Burkina Faso: President commits to lifting financial barriers to maternal health after Amnesty meeting
The President of Burkina Faso, Blaise Compaoré, has committed to lifting all financial barriers to emergency obstetric care and access to family planning, as part of a strategy to fight maternal mortality in the country.
President Compaoré expressed this commitment during a meeting with an Amnesty International delegation led by interim Secretary General Claudio Cordone, and following the publication of an Amnesty International report highlighting the barriers Women's rights's rightss rights's rights's rights's rights face in Burkina Faso to receiving adequate health care during pregnancy and child birth.
Amnesty International’s interim Secretary General Claudio Cordone said:
“The lifting of financial barriers for emergency obstetric care, accompanied by improvements in the quality of care and family planning will significantly reduce the number of deaths and complications for Women's rights's rightss rights's rights's rights's rights in childbirth.
“Every woman has the right to life and the right to health. No woman should die giving birth when her death could have been prevented.”
The government of Burkina Faso has made significant efforts towards improving maternal health during the last decade and Amnesty International welcomes the openness and constructive engagement it has experienced from the government while working on this issue. Costs associated with pregnancy and childbirth have been significantly reduced in Burkina Faso but remain an obstacle for many Women's rights's rightss rights's rights's rights's rights in the country.
The lives of pregnant Women's rights's rightss rights's rights's rights's rights in Burkina Faso are often endangered by the distance they have to travel to access adequate care, as well as corrupt practices by some medical personnel and a lack of effective mechanisms to ensure monitoring and accountability. More than 2,000 Women's rights's rightss rights's rights's rights's rights continue to die every year during pregnancy and childbirth.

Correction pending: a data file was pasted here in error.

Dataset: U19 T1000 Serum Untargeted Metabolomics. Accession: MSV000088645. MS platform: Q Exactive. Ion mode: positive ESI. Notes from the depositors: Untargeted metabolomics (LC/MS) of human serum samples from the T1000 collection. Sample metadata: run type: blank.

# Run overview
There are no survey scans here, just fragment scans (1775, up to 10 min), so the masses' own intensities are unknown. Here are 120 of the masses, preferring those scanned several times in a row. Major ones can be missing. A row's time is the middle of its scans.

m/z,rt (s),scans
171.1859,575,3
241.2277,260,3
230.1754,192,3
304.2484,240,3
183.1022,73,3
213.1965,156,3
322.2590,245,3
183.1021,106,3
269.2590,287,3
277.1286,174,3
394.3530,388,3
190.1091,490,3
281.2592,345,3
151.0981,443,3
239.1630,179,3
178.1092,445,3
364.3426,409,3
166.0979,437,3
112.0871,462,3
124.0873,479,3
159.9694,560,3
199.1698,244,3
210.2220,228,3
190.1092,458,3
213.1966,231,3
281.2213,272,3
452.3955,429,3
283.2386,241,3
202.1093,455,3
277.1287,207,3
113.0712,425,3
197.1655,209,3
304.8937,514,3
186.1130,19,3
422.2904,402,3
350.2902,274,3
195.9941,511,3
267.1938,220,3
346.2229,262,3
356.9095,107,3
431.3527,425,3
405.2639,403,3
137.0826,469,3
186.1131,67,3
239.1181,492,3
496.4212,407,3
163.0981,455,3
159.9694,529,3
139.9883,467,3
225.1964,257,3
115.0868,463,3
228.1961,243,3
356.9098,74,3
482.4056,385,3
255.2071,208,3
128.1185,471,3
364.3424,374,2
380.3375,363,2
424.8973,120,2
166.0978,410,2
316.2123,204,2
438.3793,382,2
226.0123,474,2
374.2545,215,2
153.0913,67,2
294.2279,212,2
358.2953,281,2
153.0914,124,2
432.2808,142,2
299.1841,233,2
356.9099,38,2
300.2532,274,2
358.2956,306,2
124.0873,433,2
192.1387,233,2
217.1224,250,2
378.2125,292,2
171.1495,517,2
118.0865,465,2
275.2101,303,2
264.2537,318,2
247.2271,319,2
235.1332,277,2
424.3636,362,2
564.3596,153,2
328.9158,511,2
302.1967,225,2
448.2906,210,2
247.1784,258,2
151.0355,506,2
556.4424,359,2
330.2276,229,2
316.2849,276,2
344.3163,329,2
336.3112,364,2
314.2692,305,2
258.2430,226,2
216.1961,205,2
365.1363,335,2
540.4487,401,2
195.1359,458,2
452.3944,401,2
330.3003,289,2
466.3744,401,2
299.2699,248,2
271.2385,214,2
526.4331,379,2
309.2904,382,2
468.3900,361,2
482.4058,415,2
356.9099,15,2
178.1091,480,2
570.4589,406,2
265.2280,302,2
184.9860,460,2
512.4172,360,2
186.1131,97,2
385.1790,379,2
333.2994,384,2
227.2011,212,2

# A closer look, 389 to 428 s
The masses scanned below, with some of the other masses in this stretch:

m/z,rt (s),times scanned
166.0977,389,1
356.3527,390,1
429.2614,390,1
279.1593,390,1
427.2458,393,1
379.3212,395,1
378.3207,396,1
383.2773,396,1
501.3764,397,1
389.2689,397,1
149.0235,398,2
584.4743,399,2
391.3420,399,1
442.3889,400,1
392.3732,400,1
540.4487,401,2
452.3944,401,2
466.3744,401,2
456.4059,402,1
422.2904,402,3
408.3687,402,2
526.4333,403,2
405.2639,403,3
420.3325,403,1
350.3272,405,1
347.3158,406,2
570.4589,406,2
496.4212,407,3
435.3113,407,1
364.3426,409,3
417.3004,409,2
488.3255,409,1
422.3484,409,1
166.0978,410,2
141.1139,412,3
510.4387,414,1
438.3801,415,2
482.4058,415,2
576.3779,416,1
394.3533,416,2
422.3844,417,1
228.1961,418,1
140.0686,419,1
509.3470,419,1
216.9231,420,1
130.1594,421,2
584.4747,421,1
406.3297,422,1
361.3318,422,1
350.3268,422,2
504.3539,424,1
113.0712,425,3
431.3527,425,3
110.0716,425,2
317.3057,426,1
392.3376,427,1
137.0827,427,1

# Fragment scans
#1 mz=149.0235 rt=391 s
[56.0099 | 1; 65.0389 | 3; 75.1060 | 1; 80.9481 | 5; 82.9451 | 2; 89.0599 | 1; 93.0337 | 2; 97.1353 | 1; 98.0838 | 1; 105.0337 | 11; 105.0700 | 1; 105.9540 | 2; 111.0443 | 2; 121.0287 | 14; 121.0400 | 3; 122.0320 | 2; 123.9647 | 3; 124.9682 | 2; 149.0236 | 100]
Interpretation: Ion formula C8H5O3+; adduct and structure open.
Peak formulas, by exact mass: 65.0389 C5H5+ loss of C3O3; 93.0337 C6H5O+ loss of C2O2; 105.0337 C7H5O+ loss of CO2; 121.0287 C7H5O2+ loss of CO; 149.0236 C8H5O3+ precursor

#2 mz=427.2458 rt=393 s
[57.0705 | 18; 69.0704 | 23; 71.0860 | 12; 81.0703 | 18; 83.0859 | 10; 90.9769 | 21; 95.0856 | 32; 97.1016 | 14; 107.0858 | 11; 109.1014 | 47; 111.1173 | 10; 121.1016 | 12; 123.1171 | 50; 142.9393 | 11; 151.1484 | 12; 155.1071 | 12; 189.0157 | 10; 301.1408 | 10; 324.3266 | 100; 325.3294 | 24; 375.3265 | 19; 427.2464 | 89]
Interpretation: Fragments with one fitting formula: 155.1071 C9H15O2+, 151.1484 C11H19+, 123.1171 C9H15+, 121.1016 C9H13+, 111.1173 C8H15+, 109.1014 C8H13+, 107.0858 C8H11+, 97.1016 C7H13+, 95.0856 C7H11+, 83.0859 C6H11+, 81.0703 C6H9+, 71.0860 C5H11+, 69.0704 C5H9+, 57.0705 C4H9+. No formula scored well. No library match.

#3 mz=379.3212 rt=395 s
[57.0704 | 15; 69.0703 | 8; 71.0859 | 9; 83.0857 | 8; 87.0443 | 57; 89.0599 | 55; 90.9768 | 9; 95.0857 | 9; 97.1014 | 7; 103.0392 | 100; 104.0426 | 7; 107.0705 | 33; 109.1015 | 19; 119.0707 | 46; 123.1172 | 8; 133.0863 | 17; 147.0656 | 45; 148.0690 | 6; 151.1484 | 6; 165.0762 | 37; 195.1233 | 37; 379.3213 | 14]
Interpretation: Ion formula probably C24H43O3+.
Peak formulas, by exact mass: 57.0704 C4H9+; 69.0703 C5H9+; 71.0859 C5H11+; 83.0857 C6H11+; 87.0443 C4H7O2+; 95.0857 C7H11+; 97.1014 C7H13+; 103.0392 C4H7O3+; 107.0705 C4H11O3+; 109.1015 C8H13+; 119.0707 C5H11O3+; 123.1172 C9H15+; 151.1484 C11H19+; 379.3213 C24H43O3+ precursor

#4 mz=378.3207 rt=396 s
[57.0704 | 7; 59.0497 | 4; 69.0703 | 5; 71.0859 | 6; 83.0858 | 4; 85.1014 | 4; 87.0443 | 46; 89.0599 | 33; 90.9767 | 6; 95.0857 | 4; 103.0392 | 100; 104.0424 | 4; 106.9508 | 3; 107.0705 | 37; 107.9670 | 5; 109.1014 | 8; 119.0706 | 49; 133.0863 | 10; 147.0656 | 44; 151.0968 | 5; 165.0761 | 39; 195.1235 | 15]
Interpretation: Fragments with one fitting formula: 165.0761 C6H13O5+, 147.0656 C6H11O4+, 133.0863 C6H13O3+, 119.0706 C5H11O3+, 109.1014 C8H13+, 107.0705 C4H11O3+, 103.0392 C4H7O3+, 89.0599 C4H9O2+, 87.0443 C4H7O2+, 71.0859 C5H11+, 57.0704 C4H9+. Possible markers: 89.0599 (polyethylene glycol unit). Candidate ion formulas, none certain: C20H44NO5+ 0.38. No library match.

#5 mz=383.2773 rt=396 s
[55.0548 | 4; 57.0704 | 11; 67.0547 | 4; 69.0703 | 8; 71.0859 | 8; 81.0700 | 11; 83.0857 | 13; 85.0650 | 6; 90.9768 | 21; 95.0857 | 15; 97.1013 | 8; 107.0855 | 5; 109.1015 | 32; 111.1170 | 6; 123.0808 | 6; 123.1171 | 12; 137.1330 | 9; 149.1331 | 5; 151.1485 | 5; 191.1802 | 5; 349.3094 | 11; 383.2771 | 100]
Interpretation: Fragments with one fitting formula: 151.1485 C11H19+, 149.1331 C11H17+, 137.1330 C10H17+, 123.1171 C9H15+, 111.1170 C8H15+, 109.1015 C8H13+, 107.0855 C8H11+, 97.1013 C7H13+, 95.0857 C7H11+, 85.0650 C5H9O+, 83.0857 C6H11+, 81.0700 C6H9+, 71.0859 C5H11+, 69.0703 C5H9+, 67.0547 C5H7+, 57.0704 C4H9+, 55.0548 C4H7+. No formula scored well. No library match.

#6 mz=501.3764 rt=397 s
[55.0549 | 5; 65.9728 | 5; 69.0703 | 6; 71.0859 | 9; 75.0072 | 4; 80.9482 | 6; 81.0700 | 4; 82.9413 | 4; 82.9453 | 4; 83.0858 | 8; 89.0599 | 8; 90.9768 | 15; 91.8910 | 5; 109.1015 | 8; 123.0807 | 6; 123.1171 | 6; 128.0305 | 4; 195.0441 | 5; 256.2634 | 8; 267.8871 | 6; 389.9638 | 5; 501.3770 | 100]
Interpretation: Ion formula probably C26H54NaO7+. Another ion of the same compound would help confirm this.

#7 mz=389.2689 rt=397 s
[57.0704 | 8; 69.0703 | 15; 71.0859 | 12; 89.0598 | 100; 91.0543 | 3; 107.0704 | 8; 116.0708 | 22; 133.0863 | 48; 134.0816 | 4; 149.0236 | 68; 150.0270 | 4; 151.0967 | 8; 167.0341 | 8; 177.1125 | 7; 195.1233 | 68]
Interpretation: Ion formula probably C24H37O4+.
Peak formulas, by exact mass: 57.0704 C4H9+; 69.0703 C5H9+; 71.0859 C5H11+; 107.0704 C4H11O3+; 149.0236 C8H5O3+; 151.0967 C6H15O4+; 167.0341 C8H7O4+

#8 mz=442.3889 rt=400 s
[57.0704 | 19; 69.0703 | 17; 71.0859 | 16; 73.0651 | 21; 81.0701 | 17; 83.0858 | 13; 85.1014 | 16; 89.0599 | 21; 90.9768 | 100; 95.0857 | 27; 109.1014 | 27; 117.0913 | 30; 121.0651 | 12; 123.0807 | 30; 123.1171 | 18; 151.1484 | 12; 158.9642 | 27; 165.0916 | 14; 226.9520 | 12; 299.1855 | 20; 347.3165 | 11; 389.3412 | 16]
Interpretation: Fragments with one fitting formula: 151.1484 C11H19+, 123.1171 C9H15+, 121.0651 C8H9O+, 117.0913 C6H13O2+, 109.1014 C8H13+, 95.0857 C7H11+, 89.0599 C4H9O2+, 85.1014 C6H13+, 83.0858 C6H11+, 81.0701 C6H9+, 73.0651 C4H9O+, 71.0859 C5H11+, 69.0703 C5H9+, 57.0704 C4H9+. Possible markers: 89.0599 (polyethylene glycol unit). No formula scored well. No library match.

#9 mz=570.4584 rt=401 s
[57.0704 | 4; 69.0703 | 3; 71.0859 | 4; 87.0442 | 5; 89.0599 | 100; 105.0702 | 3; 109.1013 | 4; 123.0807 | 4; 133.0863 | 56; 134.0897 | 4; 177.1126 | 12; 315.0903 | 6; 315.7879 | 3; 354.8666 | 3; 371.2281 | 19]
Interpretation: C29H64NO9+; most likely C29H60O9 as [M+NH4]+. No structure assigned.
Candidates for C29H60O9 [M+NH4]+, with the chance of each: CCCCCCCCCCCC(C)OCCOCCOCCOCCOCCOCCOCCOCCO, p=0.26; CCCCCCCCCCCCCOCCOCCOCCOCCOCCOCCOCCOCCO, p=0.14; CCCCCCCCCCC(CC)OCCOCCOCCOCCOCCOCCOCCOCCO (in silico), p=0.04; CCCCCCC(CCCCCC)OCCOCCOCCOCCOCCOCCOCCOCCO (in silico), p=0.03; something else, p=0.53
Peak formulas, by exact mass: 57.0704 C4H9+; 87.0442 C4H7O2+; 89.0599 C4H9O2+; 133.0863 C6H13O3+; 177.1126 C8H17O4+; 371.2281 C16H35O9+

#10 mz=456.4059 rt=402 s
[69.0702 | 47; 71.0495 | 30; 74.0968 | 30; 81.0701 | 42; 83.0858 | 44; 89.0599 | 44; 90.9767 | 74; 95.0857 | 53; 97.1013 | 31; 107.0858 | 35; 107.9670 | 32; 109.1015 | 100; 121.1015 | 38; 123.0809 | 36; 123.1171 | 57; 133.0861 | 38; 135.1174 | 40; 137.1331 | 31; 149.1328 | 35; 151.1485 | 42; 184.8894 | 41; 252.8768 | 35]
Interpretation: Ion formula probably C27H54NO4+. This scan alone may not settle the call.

Claudio Cordone continued:
“Ultimately, in order to fully address maternal death there is a need to tackle the various forms of discrimination against Women's rights's rightss rights's rights's rights's rights which prevent them from taking part in decisions on family planning and accessing health care.
“Amnesty International will continue to work with civil society organisations, medical associations and government officials to address such discrimination and the poverty that fuels it.”
While in Burkina Faso, the Amnesty delegation met several government officials, including the Prime Minister, the Minister of Health and the Minister for the Promotion of Human Rights, Salamata Sawadogo. There the delegation shared the findings and recommendations of a two-year research project published in the report, Giving Life, Risking Death: Maternal Mortality in Burkina Faso.
These meetings followed a fortnight of discussions throughout the country with local communities, health professionals and local government officials. Amnesty was able to share the testimonies of the families who have suffered from the impact of maternal mortality with the officials.
Claudio Cordone added:
“All the families we met told us that giving birth should be a joy, but that all too often it becomes an ordeal that no one should have to suffer.”
Notes to Editors
1.During a meeting with international donors, Amnesty International urged them to continue their support for the Burkina Faso government with adequate, long-term and sustainable technical and financial assistance to ensure the availability and accessibility of emergency obstetric care.
2.Amnesty International also welcomed the adoption by the Burkina Faso National Assembly in December 2009 of a law implementing the Rome Statute of the International Criminal Court and called for an early abolition of death penalty.
Find out more about Amnesty's campaign on maternal health